The anthill was as tall as me, 175 cm. I was amazed, it must be a old one. On that stretch of the path, there were another three right next to the path. The ants, however, were "inside" and waiting for the rain to stop. Smart ones, as the rain increased and the drops grew bigger. So big actually, that after about four hours I was rather wet. My spirit went down, and I decided to have a break and drink a hot chocolate. At Jokiristi they were building a new shelter, and I stopped in the not finished shelter to cook my hot cacao.
Yes, that helped. With fresh energy I continued, as did the rain. I reached the old mill, which was very pretty and would make a good emergency shelter.
Shortly after the battery died, and I didn't have an extra pack with me. But my spirits were again high, and after passing Liesijärvi which had a great camping place I arrived at 18.00 o'clock at the Rysäslammin lean-to shelter. The fire in front of it was burning, and I suspect that the car which passed me five minutes earlier had the guys within it which lighted it. I was wet to the bone after six and half hours in the rain, and needed a break. After cleaning the shelter - those guys had their beer cans and garbage thrown in the landscape - I set up the trusty Trangia and cooked me a delicious dinner. About half past seven the sun decided to show itself, and while I ate I enjoyed the view on the lake where a goose was swimming its circles.
Not feeling comfortable with the shelter being so close to the forest-road, I decided to continue another 8 km to the next shelter. I arrived at it at 22 o'clock and made a fire to dry my cloths, before I slipped into the sleeping bag and was quickly asleep.
At six in the morning the sun shone in my face, as my shelter was on top of a hill and facing slightly east. It was a beautiful morning, with a clear blue sky and no cloud to be seen. After breakfast I broke camp and continued the last 8 km to the town of Kuru, where I had a coffee and cake. The bus would leave in two hours, so I went down to the road to try to hitch a ride. After ten minutes I was on my way back home!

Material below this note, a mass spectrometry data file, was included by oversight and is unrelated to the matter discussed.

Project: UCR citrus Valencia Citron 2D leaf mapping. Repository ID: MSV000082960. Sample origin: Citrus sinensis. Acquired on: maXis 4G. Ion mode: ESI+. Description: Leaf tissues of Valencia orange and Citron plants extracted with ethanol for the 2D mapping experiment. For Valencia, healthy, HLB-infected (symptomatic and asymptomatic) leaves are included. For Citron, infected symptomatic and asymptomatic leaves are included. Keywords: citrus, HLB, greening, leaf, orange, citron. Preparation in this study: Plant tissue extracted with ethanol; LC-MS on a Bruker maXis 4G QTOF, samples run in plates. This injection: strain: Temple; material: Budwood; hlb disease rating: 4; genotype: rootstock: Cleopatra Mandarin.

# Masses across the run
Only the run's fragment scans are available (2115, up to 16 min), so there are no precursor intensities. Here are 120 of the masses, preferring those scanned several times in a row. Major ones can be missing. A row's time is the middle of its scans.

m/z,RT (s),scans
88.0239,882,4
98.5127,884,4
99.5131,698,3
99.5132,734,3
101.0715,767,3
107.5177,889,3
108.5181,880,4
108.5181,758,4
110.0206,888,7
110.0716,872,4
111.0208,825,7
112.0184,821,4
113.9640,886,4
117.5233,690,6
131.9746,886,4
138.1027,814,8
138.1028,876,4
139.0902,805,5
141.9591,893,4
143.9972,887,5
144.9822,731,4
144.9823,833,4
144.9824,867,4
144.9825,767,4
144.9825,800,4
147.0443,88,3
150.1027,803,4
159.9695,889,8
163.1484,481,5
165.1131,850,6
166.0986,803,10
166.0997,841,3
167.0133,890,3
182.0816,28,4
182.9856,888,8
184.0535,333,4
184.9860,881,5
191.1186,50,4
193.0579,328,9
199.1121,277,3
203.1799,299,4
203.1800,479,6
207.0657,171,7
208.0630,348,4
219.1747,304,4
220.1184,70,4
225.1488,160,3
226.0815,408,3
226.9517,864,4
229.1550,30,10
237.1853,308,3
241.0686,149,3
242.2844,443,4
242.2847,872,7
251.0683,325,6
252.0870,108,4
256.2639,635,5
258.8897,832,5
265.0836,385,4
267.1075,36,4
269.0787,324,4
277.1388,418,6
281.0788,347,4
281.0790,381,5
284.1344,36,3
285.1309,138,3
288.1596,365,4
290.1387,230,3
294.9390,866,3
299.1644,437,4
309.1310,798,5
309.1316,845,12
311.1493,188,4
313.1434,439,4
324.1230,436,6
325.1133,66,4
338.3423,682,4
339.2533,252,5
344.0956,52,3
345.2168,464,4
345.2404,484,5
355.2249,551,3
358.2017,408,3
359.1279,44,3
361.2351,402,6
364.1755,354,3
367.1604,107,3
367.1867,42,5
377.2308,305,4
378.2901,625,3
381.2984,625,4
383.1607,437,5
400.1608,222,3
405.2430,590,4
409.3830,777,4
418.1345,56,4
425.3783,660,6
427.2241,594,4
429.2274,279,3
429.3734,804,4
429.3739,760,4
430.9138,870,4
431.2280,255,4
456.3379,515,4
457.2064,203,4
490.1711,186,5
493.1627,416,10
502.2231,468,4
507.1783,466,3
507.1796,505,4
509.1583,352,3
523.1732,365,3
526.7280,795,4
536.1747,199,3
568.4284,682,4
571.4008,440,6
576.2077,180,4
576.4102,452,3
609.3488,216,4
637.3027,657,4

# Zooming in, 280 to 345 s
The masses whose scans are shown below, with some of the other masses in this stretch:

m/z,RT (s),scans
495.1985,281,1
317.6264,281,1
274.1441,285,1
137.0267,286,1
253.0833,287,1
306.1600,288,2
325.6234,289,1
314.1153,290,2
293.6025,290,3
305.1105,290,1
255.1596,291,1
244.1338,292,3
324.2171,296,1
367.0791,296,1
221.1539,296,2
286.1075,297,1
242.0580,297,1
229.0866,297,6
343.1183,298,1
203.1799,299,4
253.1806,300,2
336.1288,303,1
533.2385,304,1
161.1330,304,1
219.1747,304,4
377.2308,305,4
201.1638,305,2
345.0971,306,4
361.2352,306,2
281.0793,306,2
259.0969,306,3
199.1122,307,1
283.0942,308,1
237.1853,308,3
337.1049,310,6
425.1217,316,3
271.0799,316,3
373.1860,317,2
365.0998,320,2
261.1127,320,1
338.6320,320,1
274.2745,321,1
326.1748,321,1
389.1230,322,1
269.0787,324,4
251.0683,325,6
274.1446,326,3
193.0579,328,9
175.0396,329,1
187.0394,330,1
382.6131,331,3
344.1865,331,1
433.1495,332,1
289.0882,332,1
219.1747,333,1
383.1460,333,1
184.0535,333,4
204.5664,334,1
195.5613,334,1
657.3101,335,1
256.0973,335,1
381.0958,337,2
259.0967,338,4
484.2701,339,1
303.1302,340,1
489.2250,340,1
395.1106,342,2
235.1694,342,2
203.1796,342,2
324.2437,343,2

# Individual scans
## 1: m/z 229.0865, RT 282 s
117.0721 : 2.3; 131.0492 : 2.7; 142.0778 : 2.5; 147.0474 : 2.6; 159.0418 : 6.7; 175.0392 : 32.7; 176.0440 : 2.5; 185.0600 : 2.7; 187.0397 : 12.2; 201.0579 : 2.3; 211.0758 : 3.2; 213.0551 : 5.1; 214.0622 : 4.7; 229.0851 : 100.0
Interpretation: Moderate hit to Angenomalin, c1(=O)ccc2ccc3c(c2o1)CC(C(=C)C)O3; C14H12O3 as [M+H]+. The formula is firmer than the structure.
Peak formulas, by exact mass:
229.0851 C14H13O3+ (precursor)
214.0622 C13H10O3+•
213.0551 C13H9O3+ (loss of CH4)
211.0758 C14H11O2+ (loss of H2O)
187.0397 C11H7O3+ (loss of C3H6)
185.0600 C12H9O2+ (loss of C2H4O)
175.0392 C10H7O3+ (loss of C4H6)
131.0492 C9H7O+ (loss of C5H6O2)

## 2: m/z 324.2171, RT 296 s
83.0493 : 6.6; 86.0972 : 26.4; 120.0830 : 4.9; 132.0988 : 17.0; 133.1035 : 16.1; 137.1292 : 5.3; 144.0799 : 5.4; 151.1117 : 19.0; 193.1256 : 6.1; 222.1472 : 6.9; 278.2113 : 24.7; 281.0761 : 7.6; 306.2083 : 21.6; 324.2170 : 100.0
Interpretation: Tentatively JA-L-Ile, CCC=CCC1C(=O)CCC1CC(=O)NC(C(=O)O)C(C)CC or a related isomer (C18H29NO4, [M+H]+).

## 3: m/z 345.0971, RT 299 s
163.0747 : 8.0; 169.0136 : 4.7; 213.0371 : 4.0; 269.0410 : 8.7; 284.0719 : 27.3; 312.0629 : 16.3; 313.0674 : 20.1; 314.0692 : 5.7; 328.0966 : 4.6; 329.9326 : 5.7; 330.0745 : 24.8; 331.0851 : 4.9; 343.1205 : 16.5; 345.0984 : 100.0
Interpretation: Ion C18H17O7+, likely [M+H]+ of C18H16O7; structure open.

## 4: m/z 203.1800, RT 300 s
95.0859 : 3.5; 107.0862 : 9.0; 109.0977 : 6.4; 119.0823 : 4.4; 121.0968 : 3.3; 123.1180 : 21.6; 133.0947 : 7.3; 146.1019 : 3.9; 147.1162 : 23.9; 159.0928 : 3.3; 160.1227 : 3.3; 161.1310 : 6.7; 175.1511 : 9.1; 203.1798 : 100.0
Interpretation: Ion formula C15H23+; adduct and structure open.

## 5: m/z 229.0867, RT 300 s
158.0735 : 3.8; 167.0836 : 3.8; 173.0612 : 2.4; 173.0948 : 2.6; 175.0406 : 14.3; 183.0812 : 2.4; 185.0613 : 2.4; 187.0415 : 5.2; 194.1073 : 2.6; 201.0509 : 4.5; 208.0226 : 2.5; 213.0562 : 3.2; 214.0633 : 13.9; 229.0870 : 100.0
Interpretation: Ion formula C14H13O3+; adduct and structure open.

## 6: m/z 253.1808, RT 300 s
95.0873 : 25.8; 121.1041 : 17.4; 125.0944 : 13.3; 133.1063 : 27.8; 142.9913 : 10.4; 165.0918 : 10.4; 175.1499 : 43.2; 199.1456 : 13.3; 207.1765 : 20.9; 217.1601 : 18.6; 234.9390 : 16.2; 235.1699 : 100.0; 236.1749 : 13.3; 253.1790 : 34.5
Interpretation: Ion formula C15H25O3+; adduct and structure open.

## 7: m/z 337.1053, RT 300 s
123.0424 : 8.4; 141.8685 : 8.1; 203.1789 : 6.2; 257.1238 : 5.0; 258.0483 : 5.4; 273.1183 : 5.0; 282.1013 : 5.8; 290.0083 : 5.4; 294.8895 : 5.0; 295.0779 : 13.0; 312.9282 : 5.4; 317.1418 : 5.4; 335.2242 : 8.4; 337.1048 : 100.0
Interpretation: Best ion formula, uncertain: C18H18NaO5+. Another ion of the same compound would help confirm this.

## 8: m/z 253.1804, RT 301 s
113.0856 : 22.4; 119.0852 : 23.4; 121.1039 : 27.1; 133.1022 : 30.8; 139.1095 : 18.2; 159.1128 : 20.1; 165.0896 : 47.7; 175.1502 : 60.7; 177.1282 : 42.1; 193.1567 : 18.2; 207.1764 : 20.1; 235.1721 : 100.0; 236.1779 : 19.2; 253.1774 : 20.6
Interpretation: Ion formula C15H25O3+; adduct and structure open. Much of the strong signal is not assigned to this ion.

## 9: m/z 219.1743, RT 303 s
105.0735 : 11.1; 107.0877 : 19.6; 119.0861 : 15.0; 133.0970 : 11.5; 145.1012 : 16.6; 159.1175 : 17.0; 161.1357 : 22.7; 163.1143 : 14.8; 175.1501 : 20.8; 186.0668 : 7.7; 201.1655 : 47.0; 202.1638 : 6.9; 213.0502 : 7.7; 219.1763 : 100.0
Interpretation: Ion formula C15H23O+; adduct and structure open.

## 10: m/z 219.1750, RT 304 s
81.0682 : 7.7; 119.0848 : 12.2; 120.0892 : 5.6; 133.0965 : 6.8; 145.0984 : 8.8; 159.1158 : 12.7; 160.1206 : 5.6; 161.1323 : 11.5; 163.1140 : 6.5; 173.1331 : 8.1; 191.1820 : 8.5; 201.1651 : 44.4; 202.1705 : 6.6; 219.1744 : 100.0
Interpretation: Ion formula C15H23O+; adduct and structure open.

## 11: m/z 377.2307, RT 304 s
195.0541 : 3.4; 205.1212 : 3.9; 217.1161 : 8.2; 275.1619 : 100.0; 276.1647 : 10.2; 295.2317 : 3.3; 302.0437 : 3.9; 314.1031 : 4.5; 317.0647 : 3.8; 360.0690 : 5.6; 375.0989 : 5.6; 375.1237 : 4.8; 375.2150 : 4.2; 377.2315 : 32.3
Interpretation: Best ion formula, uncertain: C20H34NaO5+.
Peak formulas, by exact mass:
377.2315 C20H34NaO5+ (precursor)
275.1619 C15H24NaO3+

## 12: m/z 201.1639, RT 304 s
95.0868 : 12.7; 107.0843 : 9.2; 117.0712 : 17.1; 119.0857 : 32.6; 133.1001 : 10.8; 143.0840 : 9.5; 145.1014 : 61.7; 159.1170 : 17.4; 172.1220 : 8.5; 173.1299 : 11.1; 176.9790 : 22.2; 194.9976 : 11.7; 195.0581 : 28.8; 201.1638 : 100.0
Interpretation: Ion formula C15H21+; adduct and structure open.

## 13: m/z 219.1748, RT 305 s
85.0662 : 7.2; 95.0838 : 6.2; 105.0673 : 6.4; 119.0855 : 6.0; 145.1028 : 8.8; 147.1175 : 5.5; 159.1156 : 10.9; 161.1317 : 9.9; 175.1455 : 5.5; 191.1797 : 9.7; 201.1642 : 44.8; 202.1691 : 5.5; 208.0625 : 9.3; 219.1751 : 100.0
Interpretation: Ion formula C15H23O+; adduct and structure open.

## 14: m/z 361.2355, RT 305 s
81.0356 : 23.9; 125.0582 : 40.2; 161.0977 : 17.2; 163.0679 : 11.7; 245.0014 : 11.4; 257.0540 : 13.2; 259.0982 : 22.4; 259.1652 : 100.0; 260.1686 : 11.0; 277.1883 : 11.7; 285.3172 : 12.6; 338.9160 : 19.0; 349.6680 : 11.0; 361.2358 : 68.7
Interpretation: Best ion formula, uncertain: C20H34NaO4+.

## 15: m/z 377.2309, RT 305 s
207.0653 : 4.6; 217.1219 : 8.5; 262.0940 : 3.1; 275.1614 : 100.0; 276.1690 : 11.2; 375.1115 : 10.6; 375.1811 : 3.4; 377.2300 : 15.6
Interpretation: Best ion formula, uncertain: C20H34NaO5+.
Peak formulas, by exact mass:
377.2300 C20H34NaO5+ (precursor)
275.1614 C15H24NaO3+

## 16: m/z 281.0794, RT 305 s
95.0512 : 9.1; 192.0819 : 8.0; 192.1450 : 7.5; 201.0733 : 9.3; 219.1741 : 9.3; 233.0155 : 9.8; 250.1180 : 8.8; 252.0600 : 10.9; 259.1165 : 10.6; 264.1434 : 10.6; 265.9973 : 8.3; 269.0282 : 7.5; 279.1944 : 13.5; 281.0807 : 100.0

All in all it where 35,5 km, of which the majority was the Pirkan-Taival trail. Its an European long distance trail, connecting Seitseminen NP to Helvetinjärvi NP and its well marked with good possibilities to camp. I think I will need to check it out during the summer, as its bound to have a route which starts or ends in Tampere!
From my recent trip to Isojärvi National Park I present thee some more wildlife pictures and stories. There was no shortage of wildlife on this trip, and as I sat down this afternoon to remember all the impressions I decided to share some additional photos.
These weren't all, but I was too slow to snap pictures of the other animals. A common pheasant was seen while walking on the grit-road. A Black Woodpecker I saw on my way to the Kalalahti lean-to shelter, its pecking sound was heard already way before I finally spotted it. The Black-throated Divers - there were two couples on the Kuorejärvi lake - has an incredible call and I was first thinking that an Elk must be in the forest across the lake - how wrong I was! They also had quite show going on after dawn, running two full circles in the water around the island and slapping their wings in the water.
There were a few more birds I saw, but being far from a expert on birds I wasn't able to identify them. However, I managed to distinguish the frogs and toads. Toads are considered frogs, but there is the sub-species of the "true toad". I saw a common toad which disappeared into its underground shelter as I approached, not even two meters from my sleeping place. All the frogs and toads showed that it was an amazingly healthy environment I was in, as they are considered a good indicator for an intact ecosystem.
I already mentioned the two pike earlier. I heard an Owl at night, but am not able to tell which species. Thus all in all, quite a variety of wildlife for only two days out in the forest. Sure, there was nothing huge like an Elk (of which I saw two the weekend before, as I was fishing with my father-in-law in Vaasa) or rare like a lynx or bear, though I was happily surprised about the amount of wildlife I saw. I expect it will increase even during the following weeks, as spring turns to summer. Thus I hope to be able to snap some more photos of the wildlife here in Finland on my next trips, about which I will tell you soon more.